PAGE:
But I do have to admit that I’m partial to the homes that face Taylor’s Creek and Carrot Island. Chasing Hope is set in Beaufort {as I’ve mentioned approximately 435,000 times}. Ava Cooper, the protagonist in Chasing Hopelives on Front Street in what she calls a “southern slice of heaven.”

Grayden Paul Park Beaufort NC, Beaufort NC, Beaufort NC waterfront, Front Street Beaufort NC
Grayden Paul Park on Front Street

When I first started writing this novel, I pictured several different homes along Front Street, for Ava. If you read the book you know that Ava’s family is wealthy – as is her interesting ex-husband. As the story took shape over the years, so did my vision for her home. The moving to a small town to escape/heal/grow, thing is not new in fiction. Heck, I did it in real life. 😉

What I didn’t want was for Ava’s life to take a complete departure from the life she once had. So . . . I kept her in a big, old rambling house. Not only was that what she had always known, but deep in her heart, she longed to have her stepchildren with her. Her dream to have a house full of kids and life was the real reason she purchased that particular Beaufort house.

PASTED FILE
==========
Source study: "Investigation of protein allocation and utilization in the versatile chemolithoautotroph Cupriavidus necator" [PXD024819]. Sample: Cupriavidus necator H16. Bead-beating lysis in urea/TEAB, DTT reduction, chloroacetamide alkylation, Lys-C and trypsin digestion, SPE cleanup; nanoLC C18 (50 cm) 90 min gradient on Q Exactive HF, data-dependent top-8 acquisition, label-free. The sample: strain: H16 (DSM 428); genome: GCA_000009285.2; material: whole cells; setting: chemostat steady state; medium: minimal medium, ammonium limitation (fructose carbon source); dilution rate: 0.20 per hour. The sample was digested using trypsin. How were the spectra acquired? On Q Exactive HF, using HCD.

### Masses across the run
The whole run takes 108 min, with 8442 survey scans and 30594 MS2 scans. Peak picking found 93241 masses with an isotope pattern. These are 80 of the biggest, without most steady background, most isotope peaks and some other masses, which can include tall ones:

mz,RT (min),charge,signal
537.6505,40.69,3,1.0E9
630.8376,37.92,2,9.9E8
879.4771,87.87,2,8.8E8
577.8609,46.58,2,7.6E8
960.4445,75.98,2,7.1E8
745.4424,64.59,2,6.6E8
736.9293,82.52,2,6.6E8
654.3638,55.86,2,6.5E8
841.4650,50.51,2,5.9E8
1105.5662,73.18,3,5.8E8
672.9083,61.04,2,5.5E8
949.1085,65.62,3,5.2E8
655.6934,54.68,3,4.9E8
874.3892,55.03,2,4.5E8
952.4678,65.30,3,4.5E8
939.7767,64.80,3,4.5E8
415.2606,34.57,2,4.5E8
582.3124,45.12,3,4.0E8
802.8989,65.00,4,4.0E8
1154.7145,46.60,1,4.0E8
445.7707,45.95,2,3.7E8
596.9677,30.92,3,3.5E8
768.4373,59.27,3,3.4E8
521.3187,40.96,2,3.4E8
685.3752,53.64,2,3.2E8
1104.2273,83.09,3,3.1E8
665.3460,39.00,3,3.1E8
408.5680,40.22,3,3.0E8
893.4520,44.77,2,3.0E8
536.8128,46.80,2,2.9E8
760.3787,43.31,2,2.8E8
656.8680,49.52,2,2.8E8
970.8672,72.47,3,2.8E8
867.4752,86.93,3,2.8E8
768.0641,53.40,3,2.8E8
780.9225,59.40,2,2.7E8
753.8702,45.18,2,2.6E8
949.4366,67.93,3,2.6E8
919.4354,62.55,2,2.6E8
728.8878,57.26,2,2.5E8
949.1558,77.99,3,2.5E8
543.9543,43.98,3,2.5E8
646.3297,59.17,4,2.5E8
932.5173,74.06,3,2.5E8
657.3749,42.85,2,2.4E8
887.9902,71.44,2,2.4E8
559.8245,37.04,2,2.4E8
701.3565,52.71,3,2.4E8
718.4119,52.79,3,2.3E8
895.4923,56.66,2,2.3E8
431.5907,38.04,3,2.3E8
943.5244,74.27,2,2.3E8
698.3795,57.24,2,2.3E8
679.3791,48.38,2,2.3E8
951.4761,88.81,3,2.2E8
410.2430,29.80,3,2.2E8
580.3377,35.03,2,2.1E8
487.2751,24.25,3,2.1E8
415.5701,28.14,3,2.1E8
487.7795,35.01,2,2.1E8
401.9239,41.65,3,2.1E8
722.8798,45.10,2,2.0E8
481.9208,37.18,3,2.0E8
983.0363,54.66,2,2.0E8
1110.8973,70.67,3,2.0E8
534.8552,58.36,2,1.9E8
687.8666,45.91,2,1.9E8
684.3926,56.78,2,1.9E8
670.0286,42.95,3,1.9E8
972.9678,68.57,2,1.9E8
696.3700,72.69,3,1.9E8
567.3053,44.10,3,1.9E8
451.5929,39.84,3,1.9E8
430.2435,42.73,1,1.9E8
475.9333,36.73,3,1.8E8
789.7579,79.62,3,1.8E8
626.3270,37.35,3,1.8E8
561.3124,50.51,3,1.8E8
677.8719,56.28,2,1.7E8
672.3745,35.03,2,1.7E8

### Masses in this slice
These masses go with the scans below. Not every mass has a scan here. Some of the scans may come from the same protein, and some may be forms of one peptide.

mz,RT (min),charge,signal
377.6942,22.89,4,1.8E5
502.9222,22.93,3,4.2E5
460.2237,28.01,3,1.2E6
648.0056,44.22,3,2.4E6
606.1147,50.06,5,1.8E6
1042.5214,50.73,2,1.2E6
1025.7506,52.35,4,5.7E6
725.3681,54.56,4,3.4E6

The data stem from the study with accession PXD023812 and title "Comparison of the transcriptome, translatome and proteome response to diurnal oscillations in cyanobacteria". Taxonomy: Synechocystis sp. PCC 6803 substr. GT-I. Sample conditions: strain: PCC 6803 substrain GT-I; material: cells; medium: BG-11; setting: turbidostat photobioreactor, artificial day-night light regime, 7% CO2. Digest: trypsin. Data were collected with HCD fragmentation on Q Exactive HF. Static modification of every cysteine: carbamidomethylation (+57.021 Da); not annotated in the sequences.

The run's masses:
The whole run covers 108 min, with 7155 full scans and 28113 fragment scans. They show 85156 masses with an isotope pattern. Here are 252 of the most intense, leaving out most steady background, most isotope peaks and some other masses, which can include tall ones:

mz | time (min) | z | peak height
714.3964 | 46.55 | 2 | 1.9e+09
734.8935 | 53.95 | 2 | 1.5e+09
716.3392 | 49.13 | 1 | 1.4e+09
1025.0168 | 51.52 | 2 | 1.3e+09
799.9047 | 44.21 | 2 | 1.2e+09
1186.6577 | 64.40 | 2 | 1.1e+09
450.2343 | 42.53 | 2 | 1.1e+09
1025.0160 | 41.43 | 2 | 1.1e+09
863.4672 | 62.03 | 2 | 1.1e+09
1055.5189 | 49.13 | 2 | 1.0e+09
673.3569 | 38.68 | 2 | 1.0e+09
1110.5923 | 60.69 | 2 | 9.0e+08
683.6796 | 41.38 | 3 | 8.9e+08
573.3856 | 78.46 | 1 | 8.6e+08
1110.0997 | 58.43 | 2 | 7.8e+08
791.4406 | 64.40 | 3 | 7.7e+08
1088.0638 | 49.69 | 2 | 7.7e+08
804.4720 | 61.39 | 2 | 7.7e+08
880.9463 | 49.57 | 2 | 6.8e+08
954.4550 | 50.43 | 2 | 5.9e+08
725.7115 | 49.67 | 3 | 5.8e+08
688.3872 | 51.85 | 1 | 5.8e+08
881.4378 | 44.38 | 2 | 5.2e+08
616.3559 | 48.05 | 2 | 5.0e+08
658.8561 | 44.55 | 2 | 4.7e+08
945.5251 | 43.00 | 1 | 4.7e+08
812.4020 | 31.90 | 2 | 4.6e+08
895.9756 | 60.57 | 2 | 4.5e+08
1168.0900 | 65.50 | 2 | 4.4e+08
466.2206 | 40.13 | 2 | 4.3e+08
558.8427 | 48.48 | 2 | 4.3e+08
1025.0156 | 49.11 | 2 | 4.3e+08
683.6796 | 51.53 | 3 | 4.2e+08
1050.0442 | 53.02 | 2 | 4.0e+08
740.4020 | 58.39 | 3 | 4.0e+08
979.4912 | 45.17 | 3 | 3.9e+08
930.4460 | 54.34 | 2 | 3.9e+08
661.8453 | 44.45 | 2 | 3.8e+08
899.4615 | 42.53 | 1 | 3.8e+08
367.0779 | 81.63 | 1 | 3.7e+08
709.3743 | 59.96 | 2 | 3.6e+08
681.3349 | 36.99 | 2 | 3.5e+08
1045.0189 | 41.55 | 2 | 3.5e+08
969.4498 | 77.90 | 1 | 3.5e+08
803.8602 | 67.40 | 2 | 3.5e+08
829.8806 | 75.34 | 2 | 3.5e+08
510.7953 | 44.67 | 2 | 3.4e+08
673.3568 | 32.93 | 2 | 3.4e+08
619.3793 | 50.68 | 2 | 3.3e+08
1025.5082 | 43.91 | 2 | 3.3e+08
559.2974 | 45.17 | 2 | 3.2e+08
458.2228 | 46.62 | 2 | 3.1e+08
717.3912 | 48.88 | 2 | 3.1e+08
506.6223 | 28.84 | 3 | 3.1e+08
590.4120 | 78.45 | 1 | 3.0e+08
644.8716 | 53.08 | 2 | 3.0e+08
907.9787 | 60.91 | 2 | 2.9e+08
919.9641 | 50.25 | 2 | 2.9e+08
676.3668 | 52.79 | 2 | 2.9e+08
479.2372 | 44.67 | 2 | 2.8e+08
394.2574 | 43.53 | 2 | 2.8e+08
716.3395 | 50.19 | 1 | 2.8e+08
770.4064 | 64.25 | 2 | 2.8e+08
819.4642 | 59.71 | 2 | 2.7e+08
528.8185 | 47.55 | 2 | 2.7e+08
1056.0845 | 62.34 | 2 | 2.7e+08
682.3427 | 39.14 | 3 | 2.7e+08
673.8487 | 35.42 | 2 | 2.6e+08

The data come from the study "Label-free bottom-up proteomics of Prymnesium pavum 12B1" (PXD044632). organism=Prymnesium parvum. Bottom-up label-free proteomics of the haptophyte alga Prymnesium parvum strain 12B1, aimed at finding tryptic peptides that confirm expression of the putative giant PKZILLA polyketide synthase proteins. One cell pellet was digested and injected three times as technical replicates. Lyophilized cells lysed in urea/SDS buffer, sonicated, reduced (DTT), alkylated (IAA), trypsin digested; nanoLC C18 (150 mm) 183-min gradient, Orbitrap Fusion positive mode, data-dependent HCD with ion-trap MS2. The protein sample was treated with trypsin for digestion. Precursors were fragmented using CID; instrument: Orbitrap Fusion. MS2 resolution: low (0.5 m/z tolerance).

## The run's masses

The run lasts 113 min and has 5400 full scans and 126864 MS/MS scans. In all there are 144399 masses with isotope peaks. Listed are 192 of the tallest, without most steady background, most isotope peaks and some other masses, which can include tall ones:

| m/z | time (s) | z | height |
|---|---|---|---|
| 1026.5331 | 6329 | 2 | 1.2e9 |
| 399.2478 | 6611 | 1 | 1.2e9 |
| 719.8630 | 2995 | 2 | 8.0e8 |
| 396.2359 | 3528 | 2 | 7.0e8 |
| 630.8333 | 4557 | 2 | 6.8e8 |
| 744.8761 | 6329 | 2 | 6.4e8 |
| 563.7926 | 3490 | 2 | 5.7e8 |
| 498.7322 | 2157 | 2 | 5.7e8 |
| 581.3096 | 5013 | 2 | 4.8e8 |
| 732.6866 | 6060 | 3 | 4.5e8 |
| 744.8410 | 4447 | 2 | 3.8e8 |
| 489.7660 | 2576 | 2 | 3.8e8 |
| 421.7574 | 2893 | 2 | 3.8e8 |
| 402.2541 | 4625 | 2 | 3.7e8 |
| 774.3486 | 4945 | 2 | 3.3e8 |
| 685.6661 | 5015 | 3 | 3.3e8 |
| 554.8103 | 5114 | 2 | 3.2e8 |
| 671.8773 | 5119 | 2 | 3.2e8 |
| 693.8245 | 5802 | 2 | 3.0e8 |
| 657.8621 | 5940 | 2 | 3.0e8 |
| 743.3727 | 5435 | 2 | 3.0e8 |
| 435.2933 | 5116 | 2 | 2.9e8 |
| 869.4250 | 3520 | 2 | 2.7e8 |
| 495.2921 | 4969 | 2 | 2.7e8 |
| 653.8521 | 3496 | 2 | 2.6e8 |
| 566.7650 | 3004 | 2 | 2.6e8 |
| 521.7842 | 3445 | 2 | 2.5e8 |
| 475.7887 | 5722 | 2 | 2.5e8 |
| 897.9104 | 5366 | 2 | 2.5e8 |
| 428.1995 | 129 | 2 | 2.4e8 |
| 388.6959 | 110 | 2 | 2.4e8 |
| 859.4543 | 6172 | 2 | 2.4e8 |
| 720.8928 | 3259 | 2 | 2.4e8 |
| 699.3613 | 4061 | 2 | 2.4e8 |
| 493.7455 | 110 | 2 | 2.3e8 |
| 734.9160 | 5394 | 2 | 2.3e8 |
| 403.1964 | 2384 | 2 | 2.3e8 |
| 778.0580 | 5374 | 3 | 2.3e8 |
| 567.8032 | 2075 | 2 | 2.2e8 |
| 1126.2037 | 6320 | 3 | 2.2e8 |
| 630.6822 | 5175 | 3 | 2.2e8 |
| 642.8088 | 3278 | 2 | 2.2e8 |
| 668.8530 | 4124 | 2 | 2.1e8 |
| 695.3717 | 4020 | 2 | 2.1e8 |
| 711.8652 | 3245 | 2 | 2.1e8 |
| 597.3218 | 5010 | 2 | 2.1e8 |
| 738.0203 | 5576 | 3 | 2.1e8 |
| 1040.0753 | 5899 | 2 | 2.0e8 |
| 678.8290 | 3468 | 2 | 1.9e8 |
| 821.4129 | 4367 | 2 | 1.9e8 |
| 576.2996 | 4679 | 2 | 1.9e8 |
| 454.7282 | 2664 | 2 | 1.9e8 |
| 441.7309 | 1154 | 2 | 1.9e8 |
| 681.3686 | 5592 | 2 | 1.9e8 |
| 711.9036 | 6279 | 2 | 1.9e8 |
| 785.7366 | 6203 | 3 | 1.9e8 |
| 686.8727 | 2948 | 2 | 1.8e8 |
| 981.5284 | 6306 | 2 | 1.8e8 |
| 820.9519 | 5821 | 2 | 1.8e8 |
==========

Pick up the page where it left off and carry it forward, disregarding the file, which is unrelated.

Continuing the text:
Before I share a few more photos, I thought I’d show you a satellite view of Beaufort itself.

Beaufort Satellite View, Shackleford Banks Satellite View, Carrot Island Satellite View

This first photo gives you a view of Beaufort in the background from the Atlantic. Shackleford Banks is part of the Cape Lookout National Seashore {includes the Cape Lookout lighthouse} and is home to 100 of the areas wild poniesCarrot Island, which can be seen from Front Street, is also home to wild ponies.